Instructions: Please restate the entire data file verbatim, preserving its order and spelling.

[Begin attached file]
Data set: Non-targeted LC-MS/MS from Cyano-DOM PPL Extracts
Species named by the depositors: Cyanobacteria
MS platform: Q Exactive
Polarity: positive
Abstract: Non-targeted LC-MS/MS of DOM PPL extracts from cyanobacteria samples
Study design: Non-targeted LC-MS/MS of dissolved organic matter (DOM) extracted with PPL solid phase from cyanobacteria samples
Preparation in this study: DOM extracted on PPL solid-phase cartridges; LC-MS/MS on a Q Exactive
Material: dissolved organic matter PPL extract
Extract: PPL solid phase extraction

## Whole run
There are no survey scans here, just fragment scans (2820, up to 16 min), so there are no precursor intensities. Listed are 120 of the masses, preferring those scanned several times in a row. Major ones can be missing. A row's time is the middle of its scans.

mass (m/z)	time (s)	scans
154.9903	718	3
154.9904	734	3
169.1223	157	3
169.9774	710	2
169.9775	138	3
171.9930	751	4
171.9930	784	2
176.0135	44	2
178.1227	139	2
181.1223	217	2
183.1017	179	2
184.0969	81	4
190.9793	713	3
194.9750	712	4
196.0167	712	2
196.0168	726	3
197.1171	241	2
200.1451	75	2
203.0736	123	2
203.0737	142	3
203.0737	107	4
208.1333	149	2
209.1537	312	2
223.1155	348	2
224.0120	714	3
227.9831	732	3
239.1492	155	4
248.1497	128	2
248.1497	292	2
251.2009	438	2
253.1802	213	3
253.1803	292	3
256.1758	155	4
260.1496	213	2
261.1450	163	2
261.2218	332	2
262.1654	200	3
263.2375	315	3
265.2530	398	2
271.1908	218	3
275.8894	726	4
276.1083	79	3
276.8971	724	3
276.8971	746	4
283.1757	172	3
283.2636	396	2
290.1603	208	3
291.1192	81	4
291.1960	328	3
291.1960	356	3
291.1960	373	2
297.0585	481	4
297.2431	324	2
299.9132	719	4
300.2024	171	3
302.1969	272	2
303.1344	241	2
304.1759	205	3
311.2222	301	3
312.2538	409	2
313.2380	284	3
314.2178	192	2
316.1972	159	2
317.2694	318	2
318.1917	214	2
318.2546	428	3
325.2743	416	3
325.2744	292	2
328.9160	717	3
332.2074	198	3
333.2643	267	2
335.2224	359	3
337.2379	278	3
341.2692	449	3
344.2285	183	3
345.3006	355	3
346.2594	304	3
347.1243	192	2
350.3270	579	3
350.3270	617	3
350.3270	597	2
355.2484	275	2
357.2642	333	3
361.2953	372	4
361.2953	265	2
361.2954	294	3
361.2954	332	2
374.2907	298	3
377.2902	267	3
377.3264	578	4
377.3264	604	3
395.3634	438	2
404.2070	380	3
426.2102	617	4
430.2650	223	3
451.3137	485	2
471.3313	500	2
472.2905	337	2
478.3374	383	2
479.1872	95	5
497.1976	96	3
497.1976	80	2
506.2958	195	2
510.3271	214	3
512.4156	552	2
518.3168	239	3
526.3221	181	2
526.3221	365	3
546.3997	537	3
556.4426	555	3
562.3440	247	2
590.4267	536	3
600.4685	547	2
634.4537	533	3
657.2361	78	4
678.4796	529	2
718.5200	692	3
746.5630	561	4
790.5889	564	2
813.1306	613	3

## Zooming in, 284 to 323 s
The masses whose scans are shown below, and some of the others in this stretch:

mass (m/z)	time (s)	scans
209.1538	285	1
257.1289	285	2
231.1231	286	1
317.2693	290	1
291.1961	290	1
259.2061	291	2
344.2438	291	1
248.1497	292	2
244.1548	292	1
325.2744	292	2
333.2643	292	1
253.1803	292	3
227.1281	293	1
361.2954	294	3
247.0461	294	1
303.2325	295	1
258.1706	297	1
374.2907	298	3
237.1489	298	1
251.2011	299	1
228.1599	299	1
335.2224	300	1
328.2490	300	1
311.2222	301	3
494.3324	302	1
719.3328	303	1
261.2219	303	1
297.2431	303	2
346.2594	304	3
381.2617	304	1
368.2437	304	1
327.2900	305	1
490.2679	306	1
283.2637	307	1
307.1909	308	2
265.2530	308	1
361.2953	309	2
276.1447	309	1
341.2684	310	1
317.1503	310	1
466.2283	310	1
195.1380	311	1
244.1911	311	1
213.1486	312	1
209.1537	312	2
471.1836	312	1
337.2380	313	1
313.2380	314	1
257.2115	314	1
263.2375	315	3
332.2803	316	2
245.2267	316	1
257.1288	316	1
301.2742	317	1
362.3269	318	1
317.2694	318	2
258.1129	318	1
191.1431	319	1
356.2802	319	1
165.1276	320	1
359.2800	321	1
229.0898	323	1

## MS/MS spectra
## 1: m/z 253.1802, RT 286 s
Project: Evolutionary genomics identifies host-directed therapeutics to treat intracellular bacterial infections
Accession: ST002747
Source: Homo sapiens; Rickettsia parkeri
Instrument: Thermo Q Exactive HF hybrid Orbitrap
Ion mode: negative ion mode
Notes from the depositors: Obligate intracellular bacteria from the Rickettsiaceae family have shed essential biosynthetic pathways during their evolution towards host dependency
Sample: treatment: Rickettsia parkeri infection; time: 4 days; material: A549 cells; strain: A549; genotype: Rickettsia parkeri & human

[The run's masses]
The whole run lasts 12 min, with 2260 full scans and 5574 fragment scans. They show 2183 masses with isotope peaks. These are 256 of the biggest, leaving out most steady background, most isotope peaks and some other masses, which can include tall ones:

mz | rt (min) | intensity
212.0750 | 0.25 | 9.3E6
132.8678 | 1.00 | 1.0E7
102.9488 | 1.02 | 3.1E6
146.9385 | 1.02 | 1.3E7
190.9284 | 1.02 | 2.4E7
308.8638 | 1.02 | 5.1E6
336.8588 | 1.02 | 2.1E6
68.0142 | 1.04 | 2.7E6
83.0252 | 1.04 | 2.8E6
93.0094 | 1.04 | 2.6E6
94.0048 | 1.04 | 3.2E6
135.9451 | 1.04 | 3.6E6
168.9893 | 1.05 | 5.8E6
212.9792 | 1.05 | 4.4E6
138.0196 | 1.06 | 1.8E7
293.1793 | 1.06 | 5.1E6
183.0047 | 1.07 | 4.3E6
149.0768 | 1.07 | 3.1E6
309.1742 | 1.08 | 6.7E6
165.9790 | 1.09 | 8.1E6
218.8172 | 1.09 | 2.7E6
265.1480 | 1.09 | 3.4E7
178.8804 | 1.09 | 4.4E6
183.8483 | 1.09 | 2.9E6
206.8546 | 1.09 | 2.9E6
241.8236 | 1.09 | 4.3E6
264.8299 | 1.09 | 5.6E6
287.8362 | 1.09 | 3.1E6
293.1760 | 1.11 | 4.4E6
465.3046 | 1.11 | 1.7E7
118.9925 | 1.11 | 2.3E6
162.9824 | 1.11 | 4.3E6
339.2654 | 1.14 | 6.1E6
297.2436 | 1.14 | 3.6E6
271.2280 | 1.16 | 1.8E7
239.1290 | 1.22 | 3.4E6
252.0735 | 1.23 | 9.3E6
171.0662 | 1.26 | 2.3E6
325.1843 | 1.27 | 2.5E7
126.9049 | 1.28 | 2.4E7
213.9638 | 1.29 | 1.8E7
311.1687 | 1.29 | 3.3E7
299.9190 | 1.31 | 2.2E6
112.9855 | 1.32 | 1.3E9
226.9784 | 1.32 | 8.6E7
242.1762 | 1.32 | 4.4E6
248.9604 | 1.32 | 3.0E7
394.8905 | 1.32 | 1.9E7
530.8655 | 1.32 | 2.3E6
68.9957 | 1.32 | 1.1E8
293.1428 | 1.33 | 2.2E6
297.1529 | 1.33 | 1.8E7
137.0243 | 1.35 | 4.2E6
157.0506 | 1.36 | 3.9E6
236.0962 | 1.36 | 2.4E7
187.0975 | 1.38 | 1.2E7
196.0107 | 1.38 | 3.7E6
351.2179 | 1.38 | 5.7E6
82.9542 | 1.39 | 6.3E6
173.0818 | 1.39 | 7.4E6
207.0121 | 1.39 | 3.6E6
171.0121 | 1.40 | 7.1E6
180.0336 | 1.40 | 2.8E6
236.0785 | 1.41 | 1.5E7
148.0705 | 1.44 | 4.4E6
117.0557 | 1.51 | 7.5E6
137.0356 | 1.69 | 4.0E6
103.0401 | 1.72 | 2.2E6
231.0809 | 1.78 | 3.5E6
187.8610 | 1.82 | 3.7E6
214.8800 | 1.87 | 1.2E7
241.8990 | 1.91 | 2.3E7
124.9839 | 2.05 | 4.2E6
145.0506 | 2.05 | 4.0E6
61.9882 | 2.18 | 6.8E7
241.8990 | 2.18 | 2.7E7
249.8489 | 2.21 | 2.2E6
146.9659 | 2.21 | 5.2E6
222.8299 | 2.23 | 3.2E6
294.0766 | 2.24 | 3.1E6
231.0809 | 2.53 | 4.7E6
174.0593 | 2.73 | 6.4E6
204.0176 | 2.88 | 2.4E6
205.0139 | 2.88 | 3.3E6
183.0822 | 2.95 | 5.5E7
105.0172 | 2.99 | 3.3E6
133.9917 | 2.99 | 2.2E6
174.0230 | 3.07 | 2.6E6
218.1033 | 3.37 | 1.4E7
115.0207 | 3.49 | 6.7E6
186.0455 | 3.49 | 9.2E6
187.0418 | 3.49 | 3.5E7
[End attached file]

Data set: Non-targeted LC-MS/MS from Cyano-DOM PPL Extracts
Species named by the depositors: Cyanobacteria
MS platform: Q Exactive
Polarity: positive
Abstract: Non-targeted LC-MS/MS of DOM PPL extracts from cyanobacteria samples
Study design: Non-targeted LC-MS/MS of dissolved organic matter (DOM) extracted with PPL solid phase from cyanobacteria samples
Preparation in this study: DOM extracted on PPL solid-phase cartridges; LC-MS/MS on a Q Exactive
Material: dissolved organic matter PPL extract
Extract: PPL solid phase extraction

## Whole run
There are no survey scans here, just fragment scans (2820, up to 16 min), so there are no precursor intensities. Listed are 120 of the masses, preferring those scanned several times in a row. Major ones can be missing. A row's time is the middle of its scans.

mass (m/z)	time (s)	scans
154.9903	718	3
154.9904	734	3
169.1223	157	3
169.9774	710	2
169.9775	138	3
171.9930	751	4
171.9930	784	2
176.0135	44	2
178.1227	139	2
181.1223	217	2
183.1017	179	2
184.0969	81	4
190.9793	713	3
194.9750	712	4
196.0167	712	2
196.0168	726	3
197.1171	241	2
200.1451	75	2
203.0736	123	2
203.0737	142	3
203.0737	107	4
208.1333	149	2
209.1537	312	2
223.1155	348	2
224.0120	714	3
227.9831	732	3
239.1492	155	4
248.1497	128	2
248.1497	292	2
251.2009	438	2
253.1802	213	3
253.1803	292	3
256.1758	155	4
260.1496	213	2
261.1450	163	2
261.2218	332	2
262.1654	200	3
263.2375	315	3
265.2530	398	2
271.1908	218	3
275.8894	726	4
276.1083	79	3
276.8971	724	3
276.8971	746	4
283.1757	172	3
283.2636	396	2
290.1603	208	3
291.1192	81	4
291.1960	328	3
291.1960	356	3
291.1960	373	2
297.0585	481	4
297.2431	324	2
299.9132	719	4
300.2024	171	3
302.1969	272	2
303.1344	241	2
304.1759	205	3
311.2222	301	3
312.2538	409	2
313.2380	284	3
314.2178	192	2
316.1972	159	2
317.2694	318	2
318.1917	214	2
318.2546	428	3
325.2743	416	3
325.2744	292	2
328.9160	717	3
332.2074	198	3
333.2643	267	2
335.2224	359	3
337.2379	278	3
341.2692	449	3
344.2285	183	3
345.3006	355	3
346.2594	304	3
347.1243	192	2
350.3270	579	3
350.3270	617	3
350.3270	597	2
355.2484	275	2
357.2642	333	3
361.2953	372	4
361.2953	265	2
361.2954	294	3
361.2954	332	2
374.2907	298	3
377.2902	267	3
377.3264	578	4
377.3264	604	3
395.3634	438	2
404.2070	380	3
426.2102	617	4
430.2650	223	3
451.3137	485	2
471.3313	500	2
472.2905	337	2
478.3374	383	2
479.1872	95	5
497.1976	96	3
497.1976	80	2
506.2958	195	2
510.3271	214	3
512.4156	552	2
518.3168	239	3
526.3221	181	2
526.3221	365	3
546.3997	537	3
556.4426	555	3
562.3440	247	2
590.4267	536	3
600.4685	547	2
634.4537	533	3
657.2361	78	4
678.4796	529	2
718.5200	692	3
746.5630	561	4
790.5889	564	2
813.1306	613	3

## Zooming in, 284 to 323 s
The masses whose scans are shown below, and some of the others in this stretch:

mass (m/z)	time (s)	scans
209.1538	285	1
257.1289	285	2
231.1231	286	1
317.2693	290	1
291.1961	290	1
259.2061	291	2
344.2438	291	1
248.1497	292	2
244.1548	292	1
325.2744	292	2
333.2643	292	1
253.1803	292	3
227.1281	293	1
361.2954	294	3
247.0461	294	1
303.2325	295	1
258.1706	297	1
374.2907	298	3
237.1489	298	1
251.2011	299	1
228.1599	299	1
335.2224	300	1
328.2490	300	1
311.2222	301	3
494.3324	302	1
719.3328	303	1
261.2219	303	1
297.2431	303	2
346.2594	304	3
381.2617	304	1
368.2437	304	1
327.2900	305	1
490.2679	306	1
283.2637	307	1
307.1909	308	2
265.2530	308	1
361.2953	309	2
276.1447	309	1
341.2684	310	1
317.1503	310	1
466.2283	310	1
195.1380	311	1
244.1911	311	1
213.1486	312	1
209.1537	312	2
471.1836	312	1
337.2380	313	1
313.2380	314	1
257.2115	314	1
263.2375	315	3
332.2803	316	2
245.2267	316	1
257.1288	316	1
301.2742	317	1
362.3269	318	1
317.2694	318	2
258.1129	318	1
191.1431	319	1
356.2802	319	1
165.1276	320	1
359.2800	321	1
229.0898	323	1

## MS/MS spectra
## 1: m/z 253.1802, RT 286 s
Project: Evolutionary genomics identifies host-directed therapeutics to treat intracellular bacterial infections
Accession: ST002747
Source: Homo sapiens; Rickettsia parkeri
Instrument: Thermo Q Exactive HF hybrid Orbitrap
Ion mode: negative ion mode
Notes from the depositors: Obligate intracellular bacteria from the Rickettsiaceae family have shed essential biosynthetic pathways during their evolution towards host dependency
Sample: treatment: Rickettsia parkeri infection; time: 4 days; material: A549 cells; strain: A549; genotype: Rickettsia parkeri & human

[The run's masses]
The whole run lasts 12 min, with 2260 full scans and 5574 fragment scans. They show 2183 masses with isotope peaks. These are 256 of the biggest, leaving out most steady background, most isotope peaks and some other masses, which can include tall ones:

mz | rt (min) | intensity
212.0750 | 0.25 | 9.3E6
132.8678 | 1.00 | 1.0E7
102.9488 | 1.02 | 3.1E6
146.9385 | 1.02 | 1.3E7
190.9284 | 1.02 | 2.4E7
308.8638 | 1.02 | 5.1E6
336.8588 | 1.02 | 2.1E6
68.0142 | 1.04 | 2.7E6
83.0252 | 1.04 | 2.8E6
93.0094 | 1.04 | 2.6E6
94.0048 | 1.04 | 3.2E6
135.9451 | 1.04 | 3.6E6
168.9893 | 1.05 | 5.8E6
212.9792 | 1.05 | 4.4E6
138.0196 | 1.06 | 1.8E7
293.1793 | 1.06 | 5.1E6
183.0047 | 1.07 | 4.3E6
149.0768 | 1.07 | 3.1E6
309.1742 | 1.08 | 6.7E6
165.9790 | 1.09 | 8.1E6
218.8172 | 1.09 | 2.7E6
265.1480 | 1.09 | 3.4E7
178.8804 | 1.09 | 4.4E6
183.8483 | 1.09 | 2.9E6
206.8546 | 1.09 | 2.9E6
241.8236 | 1.09 | 4.3E6
264.8299 | 1.09 | 5.6E6
287.8362 | 1.09 | 3.1E6
293.1760 | 1.11 | 4.4E6
465.3046 | 1.11 | 1.7E7
118.9925 | 1.11 | 2.3E6
162.9824 | 1.11 | 4.3E6
339.2654 | 1.14 | 6.1E6
297.2436 | 1.14 | 3.6E6
271.2280 | 1.16 | 1.8E7
239.1290 | 1.22 | 3.4E6
252.0735 | 1.23 | 9.3E6
171.0662 | 1.26 | 2.3E6
325.1843 | 1.27 | 2.5E7
126.9049 | 1.28 | 2.4E7
213.9638 | 1.29 | 1.8E7
311.1687 | 1.29 | 3.3E7
299.9190 | 1.31 | 2.2E6
112.9855 | 1.32 | 1.3E9
226.9784 | 1.32 | 8.6E7
242.1762 | 1.32 | 4.4E6
248.9604 | 1.32 | 3.0E7
394.8905 | 1.32 | 1.9E7
530.8655 | 1.32 | 2.3E6
68.9957 | 1.32 | 1.1E8
293.1428 | 1.33 | 2.2E6
297.1529 | 1.33 | 1.8E7
137.0243 | 1.35 | 4.2E6
157.0506 | 1.36 | 3.9E6
236.0962 | 1.36 | 2.4E7
187.0975 | 1.38 | 1.2E7
196.0107 | 1.38 | 3.7E6
351.2179 | 1.38 | 5.7E6
82.9542 | 1.39 | 6.3E6
173.0818 | 1.39 | 7.4E6
207.0121 | 1.39 | 3.6E6
171.0121 | 1.40 | 7.1E6
180.0336 | 1.40 | 2.8E6
236.0785 | 1.41 | 1.5E7
148.0705 | 1.44 | 4.4E6
117.0557 | 1.51 | 7.5E6
137.0356 | 1.69 | 4.0E6
103.0401 | 1.72 | 2.2E6
231.0809 | 1.78 | 3.5E6
187.8610 | 1.82 | 3.7E6
214.8800 | 1.87 | 1.2E7
241.8990 | 1.91 | 2.3E7
124.9839 | 2.05 | 4.2E6
145.0506 | 2.05 | 4.0E6
61.9882 | 2.18 | 6.8E7
241.8990 | 2.18 | 2.7E7
249.8489 | 2.21 | 2.2E6
146.9659 | 2.21 | 5.2E6
222.8299 | 2.23 | 3.2E6
294.0766 | 2.24 | 3.1E6
231.0809 | 2.53 | 4.7E6
174.0593 | 2.73 | 6.4E6
204.0176 | 2.88 | 2.4E6
205.0139 | 2.88 | 3.3E6
183.0822 | 2.95 | 5.5E7
105.0172 | 2.99 | 3.3E6
133.9917 | 2.99 | 2.2E6
174.0230 | 3.07 | 2.6E6
218.1033 | 3.37 | 1.4E7
115.0207 | 3.49 | 6.7E6
186.0455 | 3.49 | 9.2E6
187.0418 | 3.49 | 3.5E7